Bright and warm, Claude Monet’s En Paysage dans I’île Saint-Martin (on view in Seeing Nature: Landscape Masterworks from the Paul G. Allen Collection) depicts a nearly perfect day. Monet painted this scene in Vétheuil, a small village forty miles west of Paris, where he lived with his wife and two children, as well as the family of his patron, Ernest Hoschedé. In settling in Vétheuil, Monet hoped to find not only creative inspiration, but also imagery that could be translated into salable pictures that would replenish his dwindling financial resources. Filling the canvas with loosely applied dashes of brightly hued paint, Monet captured light and atmosphere—a goal shared by his fellow French Impressionists. One of the original members of that group of avant-garde painters, Monet painted what he sensed, not just what he saw.
Tag Archives: landscapes
Painted during his third summer in the village, Giverny (ca. 1889) is a prototypical example of the technique that earned Theodore Robinson his reputation in America. Using a vantage from a hillside overlooking the Seine valley, he adjusted his easel to paint several views of the rural landscape. The strong composition and strict delineation of architectural elements in Giverny hark back to Robinson’s academic training, while the bright violet-and-green palette and deft, summary treatment of the light-dappled foliage betray his exposure to impressionism. In Giverny, Robinson emphasized parallel diagonal lines that radiate to the left of the picture plane and terminate at the horizon line near the top of the canvas. Robinson executed this painting en plein-air—out of doors—capturing the immediate brilliance of the sunlight and warm colors of the country, a technique he no doubt learned from Monet.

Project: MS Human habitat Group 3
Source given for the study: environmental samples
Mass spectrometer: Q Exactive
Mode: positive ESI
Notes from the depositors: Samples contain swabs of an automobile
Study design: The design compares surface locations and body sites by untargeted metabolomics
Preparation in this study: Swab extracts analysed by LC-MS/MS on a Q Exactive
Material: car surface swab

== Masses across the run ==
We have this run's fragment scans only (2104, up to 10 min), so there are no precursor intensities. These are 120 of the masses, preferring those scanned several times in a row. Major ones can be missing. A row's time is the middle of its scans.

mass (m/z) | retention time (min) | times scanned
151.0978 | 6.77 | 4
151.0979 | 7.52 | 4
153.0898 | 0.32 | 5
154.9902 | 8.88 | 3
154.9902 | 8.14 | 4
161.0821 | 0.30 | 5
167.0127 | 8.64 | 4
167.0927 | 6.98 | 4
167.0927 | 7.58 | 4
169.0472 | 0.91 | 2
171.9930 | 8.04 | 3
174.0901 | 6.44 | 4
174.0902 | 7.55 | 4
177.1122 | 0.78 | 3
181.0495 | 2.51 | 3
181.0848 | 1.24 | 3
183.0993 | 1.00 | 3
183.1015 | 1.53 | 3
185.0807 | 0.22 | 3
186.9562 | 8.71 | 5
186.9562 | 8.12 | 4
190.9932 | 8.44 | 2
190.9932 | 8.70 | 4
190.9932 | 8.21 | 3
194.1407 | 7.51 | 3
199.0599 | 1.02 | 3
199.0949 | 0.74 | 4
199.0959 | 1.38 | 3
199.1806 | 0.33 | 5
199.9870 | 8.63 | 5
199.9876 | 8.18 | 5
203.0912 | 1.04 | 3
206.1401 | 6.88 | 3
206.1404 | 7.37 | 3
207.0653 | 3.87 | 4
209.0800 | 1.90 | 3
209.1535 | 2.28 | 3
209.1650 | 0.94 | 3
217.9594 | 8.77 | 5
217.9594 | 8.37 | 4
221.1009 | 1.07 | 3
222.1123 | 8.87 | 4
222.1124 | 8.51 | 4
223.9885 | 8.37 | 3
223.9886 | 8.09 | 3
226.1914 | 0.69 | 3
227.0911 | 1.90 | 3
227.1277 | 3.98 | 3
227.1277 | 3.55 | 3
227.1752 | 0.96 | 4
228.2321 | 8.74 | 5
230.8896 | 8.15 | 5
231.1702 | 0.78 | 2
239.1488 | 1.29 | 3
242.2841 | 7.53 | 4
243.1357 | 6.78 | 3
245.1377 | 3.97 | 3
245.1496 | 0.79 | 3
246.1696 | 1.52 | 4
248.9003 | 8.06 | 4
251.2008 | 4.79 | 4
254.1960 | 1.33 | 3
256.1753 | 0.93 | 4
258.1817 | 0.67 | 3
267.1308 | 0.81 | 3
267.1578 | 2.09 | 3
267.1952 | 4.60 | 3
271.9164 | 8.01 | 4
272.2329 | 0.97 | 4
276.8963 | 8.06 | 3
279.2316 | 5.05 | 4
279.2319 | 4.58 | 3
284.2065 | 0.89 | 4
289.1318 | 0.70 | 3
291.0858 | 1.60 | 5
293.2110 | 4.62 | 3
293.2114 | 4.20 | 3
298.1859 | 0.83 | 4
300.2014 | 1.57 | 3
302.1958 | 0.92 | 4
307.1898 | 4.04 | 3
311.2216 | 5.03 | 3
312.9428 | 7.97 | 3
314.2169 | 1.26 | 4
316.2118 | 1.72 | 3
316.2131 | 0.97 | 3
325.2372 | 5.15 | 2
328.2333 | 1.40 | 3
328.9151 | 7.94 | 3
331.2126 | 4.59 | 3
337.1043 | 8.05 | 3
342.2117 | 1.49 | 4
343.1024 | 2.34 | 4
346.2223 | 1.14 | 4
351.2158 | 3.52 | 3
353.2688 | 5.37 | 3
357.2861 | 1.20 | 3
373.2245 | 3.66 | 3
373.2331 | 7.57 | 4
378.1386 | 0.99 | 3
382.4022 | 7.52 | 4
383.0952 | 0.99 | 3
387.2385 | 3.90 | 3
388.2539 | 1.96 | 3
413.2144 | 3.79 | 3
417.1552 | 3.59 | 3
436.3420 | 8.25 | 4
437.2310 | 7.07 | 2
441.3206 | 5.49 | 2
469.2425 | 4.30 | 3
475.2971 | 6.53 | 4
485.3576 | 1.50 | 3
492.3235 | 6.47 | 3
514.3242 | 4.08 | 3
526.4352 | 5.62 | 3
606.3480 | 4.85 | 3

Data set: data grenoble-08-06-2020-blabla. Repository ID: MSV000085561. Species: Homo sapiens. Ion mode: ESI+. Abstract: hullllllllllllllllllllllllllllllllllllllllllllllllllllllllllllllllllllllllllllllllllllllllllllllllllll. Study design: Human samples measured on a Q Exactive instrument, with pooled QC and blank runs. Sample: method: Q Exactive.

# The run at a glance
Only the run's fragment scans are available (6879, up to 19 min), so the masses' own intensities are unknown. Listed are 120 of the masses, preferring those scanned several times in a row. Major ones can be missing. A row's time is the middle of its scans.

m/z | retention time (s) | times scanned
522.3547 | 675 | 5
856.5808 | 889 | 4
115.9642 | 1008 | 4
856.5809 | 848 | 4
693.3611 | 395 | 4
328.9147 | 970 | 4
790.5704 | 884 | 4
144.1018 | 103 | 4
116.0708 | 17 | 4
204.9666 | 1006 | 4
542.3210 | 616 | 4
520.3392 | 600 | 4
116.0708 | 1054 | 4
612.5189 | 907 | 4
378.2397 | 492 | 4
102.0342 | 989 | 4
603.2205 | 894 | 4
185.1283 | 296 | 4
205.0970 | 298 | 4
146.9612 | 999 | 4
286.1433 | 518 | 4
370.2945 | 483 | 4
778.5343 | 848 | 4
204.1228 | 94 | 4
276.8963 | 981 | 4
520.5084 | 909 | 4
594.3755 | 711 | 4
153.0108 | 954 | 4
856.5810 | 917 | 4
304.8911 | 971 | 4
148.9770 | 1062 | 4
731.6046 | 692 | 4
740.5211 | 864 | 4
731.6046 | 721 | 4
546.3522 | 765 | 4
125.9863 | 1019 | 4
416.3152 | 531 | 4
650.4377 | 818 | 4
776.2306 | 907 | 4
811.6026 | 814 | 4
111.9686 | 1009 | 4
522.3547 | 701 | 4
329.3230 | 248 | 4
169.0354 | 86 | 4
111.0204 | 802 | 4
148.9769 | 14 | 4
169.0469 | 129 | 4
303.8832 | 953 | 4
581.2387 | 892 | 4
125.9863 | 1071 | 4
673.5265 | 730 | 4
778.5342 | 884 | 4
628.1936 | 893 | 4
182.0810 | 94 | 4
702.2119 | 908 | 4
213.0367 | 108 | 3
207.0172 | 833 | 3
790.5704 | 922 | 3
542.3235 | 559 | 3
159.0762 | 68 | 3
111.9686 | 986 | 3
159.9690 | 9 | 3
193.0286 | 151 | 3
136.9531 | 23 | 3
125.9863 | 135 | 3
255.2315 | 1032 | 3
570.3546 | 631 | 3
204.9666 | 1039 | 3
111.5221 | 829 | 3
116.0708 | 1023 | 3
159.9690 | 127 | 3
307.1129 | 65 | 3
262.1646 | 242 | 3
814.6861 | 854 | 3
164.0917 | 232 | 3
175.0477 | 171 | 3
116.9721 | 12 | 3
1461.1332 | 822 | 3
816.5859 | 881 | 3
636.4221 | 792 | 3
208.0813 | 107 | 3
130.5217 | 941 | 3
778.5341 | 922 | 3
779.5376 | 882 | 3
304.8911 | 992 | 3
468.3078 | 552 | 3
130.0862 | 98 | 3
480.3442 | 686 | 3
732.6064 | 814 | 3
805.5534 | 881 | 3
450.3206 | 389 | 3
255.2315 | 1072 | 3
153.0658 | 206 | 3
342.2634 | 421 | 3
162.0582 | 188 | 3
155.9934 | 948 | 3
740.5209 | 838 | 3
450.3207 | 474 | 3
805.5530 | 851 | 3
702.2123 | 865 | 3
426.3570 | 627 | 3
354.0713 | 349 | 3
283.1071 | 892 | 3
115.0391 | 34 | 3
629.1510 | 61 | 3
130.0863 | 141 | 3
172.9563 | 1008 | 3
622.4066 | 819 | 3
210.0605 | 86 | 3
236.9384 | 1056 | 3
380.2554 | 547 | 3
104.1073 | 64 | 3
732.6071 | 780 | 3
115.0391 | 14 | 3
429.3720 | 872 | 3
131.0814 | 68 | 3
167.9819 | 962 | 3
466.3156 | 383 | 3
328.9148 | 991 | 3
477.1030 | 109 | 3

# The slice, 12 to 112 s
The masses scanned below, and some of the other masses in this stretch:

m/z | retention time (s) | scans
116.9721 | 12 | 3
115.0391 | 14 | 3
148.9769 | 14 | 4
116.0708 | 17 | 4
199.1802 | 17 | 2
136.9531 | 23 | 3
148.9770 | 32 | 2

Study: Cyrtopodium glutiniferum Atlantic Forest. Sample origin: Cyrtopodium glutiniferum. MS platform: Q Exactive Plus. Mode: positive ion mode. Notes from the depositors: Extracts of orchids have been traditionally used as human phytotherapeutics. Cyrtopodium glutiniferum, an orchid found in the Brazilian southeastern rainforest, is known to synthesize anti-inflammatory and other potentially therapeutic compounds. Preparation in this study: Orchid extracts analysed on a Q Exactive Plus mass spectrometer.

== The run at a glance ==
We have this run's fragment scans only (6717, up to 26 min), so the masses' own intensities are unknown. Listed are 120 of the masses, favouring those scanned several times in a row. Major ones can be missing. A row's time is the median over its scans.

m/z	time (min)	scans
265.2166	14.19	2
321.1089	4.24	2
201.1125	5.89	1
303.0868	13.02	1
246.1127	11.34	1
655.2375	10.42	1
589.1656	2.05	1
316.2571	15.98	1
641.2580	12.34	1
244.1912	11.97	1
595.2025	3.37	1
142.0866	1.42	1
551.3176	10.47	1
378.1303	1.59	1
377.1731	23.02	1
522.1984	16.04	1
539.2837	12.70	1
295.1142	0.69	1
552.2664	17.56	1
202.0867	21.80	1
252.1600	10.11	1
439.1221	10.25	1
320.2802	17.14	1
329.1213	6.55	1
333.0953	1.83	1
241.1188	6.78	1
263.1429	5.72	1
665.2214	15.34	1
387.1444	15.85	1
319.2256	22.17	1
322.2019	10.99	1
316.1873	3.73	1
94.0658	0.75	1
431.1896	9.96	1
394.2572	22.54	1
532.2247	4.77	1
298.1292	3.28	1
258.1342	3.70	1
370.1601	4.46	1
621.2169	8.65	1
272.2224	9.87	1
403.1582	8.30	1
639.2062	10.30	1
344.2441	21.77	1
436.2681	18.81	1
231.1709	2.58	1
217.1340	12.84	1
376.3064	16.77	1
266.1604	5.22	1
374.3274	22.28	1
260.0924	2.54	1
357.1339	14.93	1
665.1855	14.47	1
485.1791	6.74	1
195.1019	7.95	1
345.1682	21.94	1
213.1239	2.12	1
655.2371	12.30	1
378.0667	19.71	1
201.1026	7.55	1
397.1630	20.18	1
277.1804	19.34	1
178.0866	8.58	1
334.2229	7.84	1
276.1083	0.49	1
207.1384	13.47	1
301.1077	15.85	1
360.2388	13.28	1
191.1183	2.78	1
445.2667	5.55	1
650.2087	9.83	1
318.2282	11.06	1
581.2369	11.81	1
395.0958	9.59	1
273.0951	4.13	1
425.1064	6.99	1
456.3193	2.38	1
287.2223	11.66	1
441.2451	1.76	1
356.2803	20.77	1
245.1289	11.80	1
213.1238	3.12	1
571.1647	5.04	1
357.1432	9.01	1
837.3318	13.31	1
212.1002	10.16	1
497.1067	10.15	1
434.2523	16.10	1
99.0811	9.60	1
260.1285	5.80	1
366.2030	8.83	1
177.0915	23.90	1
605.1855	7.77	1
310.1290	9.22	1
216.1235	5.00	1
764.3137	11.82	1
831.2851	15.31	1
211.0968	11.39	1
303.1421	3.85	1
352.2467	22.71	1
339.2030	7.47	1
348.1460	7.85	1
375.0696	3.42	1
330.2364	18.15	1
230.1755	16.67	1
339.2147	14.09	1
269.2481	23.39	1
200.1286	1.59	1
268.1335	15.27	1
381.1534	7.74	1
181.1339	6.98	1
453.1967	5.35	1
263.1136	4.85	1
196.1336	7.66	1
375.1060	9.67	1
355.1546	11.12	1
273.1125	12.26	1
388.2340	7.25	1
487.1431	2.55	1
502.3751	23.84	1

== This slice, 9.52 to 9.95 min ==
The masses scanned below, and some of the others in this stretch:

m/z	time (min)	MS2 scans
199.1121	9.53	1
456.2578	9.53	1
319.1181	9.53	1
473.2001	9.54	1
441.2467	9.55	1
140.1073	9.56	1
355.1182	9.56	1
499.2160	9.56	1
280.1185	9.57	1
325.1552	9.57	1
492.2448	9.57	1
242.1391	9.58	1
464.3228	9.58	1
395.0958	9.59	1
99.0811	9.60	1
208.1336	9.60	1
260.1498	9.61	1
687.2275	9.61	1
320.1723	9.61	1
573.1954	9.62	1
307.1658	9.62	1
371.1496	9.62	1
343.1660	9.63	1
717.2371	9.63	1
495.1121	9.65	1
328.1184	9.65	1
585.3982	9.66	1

May uCurate Winner: American Beauty
Put your hands together for Tiffany, winner of May’s uCurate prize. Tiffany incorporated a number of themes into her two-room exhibition, American Beauty. Of her exhibition, Tiffany says:
“The beauty of Americana is showcased via various landscapes, time periods, mediums, and palettes. From the first gallery filled with the modern richness of Cubist, Abstract Expressionism, mixed with more “classical” landscapes provides a bold overview. Transitioning from the first room, painted yellow, into the second room, painted a more traditional gray, we step into a world of American scenes, seascapes, cold landscapes, baseball, and urban landscapes.”
Start curating for your chance to win next month’s prize, a Made in the USA exhibition catalogue.